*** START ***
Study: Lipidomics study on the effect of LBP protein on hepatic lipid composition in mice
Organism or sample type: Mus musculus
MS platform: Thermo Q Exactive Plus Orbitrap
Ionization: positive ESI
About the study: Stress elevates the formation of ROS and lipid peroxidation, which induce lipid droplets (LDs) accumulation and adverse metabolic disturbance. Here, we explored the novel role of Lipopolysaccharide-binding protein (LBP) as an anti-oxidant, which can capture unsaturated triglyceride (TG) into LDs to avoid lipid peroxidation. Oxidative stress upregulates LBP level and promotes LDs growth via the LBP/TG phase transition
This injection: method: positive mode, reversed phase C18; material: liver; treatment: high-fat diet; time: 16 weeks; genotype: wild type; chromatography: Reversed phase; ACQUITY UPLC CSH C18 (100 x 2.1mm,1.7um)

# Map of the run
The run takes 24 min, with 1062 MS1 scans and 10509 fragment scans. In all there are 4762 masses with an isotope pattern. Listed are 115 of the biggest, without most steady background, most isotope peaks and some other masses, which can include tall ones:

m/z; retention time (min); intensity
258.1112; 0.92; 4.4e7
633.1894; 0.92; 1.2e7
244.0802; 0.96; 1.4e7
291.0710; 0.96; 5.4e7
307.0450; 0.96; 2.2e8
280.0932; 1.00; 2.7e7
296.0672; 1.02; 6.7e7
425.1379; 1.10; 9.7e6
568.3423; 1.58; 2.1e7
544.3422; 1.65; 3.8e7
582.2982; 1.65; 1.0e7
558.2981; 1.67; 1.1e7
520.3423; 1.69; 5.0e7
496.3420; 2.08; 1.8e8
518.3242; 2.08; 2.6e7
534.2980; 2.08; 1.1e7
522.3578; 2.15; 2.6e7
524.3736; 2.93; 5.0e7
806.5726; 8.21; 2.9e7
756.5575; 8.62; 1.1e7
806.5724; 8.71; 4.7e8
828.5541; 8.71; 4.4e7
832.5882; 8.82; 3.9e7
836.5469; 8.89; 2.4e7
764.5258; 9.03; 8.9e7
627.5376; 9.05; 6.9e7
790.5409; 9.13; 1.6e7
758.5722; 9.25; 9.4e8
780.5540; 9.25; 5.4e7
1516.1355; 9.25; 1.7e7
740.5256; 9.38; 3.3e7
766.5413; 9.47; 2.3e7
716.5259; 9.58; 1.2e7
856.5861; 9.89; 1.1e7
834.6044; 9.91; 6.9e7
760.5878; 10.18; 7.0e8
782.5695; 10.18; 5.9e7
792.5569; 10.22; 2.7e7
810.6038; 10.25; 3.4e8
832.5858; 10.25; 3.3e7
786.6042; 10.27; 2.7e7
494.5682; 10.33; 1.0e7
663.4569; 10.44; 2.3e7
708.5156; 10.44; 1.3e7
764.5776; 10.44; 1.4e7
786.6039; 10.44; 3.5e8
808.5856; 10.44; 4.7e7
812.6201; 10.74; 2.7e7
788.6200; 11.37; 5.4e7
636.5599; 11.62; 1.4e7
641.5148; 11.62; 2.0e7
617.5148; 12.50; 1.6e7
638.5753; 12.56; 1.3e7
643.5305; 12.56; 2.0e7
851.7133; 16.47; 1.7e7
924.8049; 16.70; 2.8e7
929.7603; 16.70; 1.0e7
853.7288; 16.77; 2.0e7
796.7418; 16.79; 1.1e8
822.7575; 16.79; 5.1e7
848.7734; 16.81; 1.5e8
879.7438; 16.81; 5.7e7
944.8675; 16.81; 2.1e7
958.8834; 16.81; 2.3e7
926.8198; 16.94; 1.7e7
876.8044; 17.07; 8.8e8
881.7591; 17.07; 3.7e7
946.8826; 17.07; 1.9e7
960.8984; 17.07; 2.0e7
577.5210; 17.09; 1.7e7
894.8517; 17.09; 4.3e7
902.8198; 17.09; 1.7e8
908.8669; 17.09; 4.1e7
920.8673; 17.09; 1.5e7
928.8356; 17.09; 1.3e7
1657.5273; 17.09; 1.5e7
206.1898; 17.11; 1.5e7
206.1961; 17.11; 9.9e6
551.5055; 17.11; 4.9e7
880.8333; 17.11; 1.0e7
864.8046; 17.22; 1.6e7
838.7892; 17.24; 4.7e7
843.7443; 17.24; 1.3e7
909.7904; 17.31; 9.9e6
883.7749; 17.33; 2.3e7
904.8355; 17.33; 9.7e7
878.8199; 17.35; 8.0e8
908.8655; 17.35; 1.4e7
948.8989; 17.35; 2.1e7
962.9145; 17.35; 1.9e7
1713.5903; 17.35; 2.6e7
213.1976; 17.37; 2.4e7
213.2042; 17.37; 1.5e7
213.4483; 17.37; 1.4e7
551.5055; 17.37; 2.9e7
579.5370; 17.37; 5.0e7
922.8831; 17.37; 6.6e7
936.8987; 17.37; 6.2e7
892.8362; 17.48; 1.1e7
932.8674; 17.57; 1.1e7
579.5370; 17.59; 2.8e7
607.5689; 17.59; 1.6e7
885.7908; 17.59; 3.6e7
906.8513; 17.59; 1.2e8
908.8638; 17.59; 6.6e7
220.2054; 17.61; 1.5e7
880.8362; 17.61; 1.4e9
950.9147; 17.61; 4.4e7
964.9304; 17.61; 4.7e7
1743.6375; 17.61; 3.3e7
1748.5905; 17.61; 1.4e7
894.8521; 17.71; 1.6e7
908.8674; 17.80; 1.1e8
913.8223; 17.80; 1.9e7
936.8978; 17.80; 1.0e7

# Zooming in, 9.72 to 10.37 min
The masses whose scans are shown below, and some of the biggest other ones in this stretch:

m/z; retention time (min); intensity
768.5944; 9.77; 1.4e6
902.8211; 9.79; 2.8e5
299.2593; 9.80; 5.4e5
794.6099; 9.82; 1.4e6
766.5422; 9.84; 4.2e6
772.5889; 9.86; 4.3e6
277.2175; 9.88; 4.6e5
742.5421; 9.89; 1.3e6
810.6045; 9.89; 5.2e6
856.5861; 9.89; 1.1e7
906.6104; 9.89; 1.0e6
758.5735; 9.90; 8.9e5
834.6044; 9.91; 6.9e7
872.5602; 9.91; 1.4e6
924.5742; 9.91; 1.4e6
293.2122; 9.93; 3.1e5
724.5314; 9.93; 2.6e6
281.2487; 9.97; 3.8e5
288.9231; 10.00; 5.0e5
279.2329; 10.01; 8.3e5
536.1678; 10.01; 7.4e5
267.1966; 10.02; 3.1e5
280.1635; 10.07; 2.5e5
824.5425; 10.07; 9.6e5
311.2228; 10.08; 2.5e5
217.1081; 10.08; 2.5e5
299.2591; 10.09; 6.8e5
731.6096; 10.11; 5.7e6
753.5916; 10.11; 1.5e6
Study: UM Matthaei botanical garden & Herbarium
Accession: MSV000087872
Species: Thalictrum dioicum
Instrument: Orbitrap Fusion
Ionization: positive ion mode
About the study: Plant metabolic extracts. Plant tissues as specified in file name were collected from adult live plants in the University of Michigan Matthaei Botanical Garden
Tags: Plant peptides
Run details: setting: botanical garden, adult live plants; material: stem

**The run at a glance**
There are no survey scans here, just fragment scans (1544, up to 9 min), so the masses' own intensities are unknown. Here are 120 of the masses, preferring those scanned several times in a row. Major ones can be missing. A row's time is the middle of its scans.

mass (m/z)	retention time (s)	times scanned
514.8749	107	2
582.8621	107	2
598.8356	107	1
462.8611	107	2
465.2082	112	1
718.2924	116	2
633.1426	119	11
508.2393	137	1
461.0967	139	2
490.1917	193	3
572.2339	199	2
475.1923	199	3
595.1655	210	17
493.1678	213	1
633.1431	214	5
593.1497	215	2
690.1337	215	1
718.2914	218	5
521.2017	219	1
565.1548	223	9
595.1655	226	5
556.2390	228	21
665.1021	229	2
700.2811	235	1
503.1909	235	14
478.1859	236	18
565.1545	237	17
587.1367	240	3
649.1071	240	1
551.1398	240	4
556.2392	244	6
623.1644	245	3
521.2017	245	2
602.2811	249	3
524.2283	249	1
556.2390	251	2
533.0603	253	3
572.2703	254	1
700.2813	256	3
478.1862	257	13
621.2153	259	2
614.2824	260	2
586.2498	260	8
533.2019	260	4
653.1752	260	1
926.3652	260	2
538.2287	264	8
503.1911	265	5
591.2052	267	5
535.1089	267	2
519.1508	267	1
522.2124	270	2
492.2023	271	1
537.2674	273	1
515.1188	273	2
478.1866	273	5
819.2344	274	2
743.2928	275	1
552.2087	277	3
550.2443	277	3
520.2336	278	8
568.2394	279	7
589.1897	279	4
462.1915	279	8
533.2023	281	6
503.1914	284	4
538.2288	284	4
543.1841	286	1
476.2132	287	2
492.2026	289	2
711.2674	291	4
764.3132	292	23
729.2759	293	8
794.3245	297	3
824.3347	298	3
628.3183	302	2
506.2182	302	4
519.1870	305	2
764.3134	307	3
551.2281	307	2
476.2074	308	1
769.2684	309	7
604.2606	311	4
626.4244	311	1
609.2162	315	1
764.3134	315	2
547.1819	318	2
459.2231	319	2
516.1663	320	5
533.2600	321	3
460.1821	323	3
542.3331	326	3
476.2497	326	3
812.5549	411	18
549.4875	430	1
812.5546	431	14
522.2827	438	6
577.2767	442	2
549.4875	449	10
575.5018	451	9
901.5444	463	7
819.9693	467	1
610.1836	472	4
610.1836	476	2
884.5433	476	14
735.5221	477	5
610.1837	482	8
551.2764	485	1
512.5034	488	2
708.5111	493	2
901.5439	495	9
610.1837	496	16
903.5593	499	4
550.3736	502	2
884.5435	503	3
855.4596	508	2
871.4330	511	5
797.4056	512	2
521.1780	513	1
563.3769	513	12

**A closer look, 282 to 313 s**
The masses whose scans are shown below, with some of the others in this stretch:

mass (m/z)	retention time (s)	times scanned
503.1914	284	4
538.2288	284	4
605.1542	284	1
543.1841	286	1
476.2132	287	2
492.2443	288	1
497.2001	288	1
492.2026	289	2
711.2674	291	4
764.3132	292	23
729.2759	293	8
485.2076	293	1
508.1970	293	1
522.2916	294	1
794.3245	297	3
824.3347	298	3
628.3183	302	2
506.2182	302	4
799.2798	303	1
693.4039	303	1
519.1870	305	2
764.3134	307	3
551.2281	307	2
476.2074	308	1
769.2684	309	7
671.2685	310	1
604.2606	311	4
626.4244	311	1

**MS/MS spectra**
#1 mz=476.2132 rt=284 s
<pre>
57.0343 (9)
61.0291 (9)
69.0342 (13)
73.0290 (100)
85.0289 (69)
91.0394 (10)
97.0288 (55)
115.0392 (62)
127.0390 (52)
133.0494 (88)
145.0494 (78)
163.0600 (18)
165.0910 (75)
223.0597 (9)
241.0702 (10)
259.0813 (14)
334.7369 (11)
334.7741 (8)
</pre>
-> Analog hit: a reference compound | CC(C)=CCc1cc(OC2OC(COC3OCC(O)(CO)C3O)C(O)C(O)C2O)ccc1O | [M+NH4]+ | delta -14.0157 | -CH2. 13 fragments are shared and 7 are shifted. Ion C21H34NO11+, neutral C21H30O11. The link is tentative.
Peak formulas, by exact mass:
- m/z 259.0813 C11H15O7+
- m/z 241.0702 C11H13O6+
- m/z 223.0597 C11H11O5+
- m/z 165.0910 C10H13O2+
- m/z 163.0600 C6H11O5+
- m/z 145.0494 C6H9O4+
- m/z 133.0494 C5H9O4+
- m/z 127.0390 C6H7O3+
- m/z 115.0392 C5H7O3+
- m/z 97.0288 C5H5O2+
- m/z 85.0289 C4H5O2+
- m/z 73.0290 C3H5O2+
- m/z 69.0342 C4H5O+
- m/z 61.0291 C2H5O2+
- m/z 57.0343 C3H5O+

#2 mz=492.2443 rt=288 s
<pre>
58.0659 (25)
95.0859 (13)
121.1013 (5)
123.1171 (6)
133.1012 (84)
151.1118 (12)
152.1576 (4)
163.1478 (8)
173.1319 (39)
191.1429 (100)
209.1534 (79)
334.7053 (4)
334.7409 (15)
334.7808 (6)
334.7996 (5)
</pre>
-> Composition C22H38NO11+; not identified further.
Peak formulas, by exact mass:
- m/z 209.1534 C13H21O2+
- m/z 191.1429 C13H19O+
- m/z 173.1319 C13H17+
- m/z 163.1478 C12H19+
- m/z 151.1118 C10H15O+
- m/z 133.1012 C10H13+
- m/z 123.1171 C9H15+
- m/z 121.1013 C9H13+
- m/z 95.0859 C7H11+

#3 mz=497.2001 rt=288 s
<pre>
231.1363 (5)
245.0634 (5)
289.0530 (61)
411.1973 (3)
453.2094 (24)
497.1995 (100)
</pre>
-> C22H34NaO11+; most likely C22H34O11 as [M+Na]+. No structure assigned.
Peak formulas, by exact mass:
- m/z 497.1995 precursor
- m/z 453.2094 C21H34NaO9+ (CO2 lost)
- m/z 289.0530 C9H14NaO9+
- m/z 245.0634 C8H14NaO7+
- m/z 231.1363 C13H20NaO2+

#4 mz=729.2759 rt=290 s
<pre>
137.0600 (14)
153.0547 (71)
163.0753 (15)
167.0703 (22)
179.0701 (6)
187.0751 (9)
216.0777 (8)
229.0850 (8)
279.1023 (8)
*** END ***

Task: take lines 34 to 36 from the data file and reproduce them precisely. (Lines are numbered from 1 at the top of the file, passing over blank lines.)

764.5258; 9.03; 8.9e7
627.5376; 9.05; 6.9e7
790.5409; 9.13; 1.6e7